Diamond - Stone of the Month

April Diamond Jewelry Jewelry Update Stone of the Month Wedding bands

Recycled heirloom diamonds set in recycled 14k white gold handmade in ChicagoThe birthstone of the month of April is the diamond. The diamond is surrounded by many different stories, most of which involve eternal love and wealth. The ancient Hindus gave the diamond the name "Vajra" (which means lightening), because of the way it reflects light and its extreme hardness. Unlike the Hindus the ancient Greeks believed that the fire of a diamond reflected the flame of everlasting love. The Archduke Maximilian of Austria agreed with them and in 1477, he gave a diamond ring to his fiancee, Mary of Burgundy, which is when the tradition of proposing with a diamond ring to show affection and eternal love began. The Greeks also believed that the diamond held magical powers, because they thought that the stone was either stars, which had fallen from heaven or the tears of the gods. For this reason diamonds were often worn into battle as a symbol of strength, courage and protection. 


Rough uncut diamondDiamonds, which are in reality nothing more than crystallized carbon, are formed deep inside the earth and come to the surface through volcanic eruptions. They are found in a stone called kimberlite, a very hard volcanic-earth mixture, which gets crushed by big steel rollers in order to get to the diamond. The steel rollers crush the kimberlite into gravel, but leave the diamonds often hidden inside the stone unharmed. The diamond, which is four times as strong as the next hardest natural mineral has since early times been used for carving, cutting and drilling other stones and materials such as jade, pearl and glass. However, despite its hardness, even the diamond has its weaknesses. The diamond has what is called 'four directions of cleavage', which means that if the stone gets a hard hit at one of those points it is likely to crack or split. A good stone setter will however know where these points are and make sure that none of them lay in the open, making the stone/jewelry practically unbreakable. In jewelry terms, the hardness of a diamond is referred to as a 10 and is unmatched by any other substance. Nothing, except for another diamond can scratch a diamond.  Another interesting plus point of the diamond is its clarity. A pure diamond is known for its transparent color, which is unmatched by any other substance, be it liquid or solid. The diamond also has a very high heat acceptance, which is why the simplest test to see whether a diamond is real or not is to heat it up.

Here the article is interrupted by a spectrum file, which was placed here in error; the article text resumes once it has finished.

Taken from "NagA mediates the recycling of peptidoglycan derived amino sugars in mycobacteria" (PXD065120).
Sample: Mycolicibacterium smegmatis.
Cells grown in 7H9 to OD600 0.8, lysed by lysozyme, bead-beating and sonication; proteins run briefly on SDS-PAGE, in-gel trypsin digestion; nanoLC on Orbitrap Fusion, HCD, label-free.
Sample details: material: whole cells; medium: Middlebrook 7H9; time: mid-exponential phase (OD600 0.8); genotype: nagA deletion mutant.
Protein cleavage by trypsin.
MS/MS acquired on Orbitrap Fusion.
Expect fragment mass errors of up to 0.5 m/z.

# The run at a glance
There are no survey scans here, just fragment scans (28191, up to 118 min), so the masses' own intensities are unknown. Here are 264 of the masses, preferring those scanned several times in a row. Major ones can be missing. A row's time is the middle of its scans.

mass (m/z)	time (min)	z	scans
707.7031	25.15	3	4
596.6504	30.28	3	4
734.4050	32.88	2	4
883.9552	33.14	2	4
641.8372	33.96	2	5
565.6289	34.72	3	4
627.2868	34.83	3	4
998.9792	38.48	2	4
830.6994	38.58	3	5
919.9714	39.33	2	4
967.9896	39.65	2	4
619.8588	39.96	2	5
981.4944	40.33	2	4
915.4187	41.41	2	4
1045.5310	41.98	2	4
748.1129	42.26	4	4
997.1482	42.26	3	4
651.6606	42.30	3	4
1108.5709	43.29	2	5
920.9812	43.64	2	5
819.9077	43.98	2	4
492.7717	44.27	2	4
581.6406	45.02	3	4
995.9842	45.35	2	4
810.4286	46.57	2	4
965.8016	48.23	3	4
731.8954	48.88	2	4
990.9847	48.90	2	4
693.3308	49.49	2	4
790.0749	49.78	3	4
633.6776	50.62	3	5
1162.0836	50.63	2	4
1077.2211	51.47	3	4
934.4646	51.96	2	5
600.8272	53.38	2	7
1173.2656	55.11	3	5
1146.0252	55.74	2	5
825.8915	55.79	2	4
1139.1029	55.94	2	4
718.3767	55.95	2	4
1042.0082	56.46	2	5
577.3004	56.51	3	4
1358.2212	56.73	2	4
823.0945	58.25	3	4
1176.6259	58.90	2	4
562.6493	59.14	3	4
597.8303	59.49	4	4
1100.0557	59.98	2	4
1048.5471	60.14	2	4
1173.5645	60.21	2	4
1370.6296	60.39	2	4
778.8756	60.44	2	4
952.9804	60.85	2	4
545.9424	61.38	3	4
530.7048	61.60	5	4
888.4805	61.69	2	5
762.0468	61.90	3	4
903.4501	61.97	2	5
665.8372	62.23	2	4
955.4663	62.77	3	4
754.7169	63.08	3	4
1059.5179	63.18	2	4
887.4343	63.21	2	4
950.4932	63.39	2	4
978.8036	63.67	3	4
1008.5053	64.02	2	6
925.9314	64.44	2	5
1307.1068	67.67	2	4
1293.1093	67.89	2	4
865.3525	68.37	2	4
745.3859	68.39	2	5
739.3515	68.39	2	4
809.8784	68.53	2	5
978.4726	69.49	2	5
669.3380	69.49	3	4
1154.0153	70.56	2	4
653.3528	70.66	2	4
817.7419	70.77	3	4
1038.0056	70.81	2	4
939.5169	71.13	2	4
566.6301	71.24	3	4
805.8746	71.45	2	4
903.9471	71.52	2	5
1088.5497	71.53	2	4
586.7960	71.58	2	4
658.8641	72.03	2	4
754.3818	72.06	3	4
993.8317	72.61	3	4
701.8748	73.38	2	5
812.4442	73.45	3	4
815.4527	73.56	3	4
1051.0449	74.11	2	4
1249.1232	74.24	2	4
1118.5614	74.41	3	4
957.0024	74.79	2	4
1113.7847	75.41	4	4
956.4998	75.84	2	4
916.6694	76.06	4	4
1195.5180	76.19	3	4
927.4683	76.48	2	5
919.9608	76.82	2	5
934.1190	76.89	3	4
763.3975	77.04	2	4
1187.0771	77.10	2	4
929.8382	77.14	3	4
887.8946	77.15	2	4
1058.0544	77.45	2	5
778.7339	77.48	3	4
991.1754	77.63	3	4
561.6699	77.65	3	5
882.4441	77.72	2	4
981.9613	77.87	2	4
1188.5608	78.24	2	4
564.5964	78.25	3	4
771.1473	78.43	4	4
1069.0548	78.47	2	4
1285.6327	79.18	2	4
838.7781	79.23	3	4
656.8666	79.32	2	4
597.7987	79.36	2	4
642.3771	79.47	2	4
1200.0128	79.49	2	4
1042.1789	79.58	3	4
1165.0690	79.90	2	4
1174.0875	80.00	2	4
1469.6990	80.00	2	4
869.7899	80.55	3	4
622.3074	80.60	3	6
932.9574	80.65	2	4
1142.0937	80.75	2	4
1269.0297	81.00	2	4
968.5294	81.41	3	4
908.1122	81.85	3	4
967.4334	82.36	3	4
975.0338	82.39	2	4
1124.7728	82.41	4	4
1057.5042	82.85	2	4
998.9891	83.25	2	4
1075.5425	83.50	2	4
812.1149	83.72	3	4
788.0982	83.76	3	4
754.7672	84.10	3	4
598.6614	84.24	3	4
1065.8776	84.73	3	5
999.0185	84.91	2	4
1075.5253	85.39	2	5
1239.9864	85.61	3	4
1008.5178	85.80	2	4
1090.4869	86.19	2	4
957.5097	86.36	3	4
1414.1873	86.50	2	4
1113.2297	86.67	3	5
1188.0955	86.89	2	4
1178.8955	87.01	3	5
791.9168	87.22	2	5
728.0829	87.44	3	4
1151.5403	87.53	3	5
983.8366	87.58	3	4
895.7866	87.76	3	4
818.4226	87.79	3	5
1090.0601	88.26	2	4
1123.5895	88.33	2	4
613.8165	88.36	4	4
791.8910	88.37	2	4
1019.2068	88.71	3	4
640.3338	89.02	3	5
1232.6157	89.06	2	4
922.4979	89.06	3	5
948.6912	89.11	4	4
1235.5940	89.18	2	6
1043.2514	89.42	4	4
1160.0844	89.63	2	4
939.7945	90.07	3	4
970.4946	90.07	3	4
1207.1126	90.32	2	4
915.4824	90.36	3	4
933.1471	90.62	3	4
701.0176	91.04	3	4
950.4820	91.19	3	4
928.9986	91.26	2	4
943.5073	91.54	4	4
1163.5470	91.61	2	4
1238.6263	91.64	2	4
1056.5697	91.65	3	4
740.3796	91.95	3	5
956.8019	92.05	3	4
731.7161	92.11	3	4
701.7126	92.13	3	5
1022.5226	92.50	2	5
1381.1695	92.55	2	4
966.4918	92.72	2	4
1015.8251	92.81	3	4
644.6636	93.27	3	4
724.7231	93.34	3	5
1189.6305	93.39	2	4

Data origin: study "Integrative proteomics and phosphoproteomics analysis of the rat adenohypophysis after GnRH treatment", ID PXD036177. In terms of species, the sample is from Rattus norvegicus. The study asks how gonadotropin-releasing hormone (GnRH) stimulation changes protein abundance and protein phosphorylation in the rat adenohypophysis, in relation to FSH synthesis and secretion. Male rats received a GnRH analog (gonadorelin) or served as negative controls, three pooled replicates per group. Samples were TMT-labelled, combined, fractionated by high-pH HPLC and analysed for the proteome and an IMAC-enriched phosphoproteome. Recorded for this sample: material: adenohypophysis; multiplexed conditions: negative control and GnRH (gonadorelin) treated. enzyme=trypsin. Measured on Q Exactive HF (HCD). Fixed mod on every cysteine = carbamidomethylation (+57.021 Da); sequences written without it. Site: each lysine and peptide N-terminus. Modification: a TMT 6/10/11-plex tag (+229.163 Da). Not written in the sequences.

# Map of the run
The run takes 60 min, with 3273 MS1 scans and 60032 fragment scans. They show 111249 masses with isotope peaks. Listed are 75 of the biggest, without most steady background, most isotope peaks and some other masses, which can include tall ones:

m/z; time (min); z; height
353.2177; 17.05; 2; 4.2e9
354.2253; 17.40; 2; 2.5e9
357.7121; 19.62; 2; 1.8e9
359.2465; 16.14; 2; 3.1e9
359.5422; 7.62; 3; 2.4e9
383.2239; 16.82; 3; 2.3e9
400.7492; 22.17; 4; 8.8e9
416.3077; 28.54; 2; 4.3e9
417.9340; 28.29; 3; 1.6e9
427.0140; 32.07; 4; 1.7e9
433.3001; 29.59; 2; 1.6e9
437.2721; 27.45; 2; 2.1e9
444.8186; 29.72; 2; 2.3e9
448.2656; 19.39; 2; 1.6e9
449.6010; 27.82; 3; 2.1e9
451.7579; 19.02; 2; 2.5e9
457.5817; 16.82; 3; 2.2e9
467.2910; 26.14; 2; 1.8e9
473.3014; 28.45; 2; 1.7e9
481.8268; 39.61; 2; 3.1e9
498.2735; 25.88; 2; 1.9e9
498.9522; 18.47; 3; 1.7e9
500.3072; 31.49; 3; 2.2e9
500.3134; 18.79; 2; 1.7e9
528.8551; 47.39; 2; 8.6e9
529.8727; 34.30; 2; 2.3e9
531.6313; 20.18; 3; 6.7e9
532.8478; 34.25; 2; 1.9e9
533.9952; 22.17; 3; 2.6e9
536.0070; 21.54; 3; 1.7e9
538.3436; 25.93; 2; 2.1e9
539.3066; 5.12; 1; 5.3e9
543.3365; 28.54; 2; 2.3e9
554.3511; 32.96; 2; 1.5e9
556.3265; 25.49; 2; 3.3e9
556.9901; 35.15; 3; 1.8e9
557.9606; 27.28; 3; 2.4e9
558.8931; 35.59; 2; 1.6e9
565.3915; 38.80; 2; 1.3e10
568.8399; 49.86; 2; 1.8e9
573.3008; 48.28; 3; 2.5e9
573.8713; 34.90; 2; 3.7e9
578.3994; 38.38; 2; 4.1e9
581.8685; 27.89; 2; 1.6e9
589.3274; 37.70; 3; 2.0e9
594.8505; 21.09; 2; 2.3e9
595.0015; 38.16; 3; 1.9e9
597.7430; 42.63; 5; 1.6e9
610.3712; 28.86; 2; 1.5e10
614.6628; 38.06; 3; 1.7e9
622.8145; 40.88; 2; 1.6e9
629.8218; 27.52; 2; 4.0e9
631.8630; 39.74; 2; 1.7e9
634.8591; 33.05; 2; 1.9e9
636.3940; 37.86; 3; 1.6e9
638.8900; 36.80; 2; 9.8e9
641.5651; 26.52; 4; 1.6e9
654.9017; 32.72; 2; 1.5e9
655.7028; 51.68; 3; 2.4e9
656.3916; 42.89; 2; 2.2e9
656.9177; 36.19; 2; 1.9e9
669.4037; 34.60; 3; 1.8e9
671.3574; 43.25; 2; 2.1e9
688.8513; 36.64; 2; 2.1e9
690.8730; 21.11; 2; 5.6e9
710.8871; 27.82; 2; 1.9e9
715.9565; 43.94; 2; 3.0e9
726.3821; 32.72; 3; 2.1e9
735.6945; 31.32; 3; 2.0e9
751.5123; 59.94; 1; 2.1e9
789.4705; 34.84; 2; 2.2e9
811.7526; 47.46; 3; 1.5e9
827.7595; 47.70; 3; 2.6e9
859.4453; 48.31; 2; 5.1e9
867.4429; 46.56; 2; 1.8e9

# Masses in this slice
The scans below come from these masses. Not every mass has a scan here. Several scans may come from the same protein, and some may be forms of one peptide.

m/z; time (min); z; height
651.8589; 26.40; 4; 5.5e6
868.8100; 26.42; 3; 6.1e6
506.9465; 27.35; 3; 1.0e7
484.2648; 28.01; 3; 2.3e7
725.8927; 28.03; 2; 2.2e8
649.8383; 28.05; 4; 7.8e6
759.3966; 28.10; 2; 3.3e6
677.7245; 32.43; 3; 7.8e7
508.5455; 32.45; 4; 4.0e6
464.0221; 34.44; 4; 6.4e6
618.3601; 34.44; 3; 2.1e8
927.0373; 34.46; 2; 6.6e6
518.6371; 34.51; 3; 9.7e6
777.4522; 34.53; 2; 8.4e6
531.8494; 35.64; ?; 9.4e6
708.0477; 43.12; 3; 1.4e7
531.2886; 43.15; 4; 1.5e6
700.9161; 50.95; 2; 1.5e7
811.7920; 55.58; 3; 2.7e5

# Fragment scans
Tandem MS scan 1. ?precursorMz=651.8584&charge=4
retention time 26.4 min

The refraction and the dispersion are two more factors that make the diamond so desirable. Refraction is the stones ability to bend light, which gives it the high lustre called adamantine. The diamond also has what is considered a high optical dispersion, which gives the stone its desired fire. Most people know the diamond in it's yellow/white/transparent form, but the stone also comes in blue, red, green, brown and black (some of which are extremely valuable).

Have we piqued your curiosity?  Check out how to select a diamond for engagement rings, wedding jewelry and other custom designs to learn more about how we ethically source, reuse heirloom diamonds and understand diamonds.


Rough Uncut Photo Credit: Flickr.com - cliff1066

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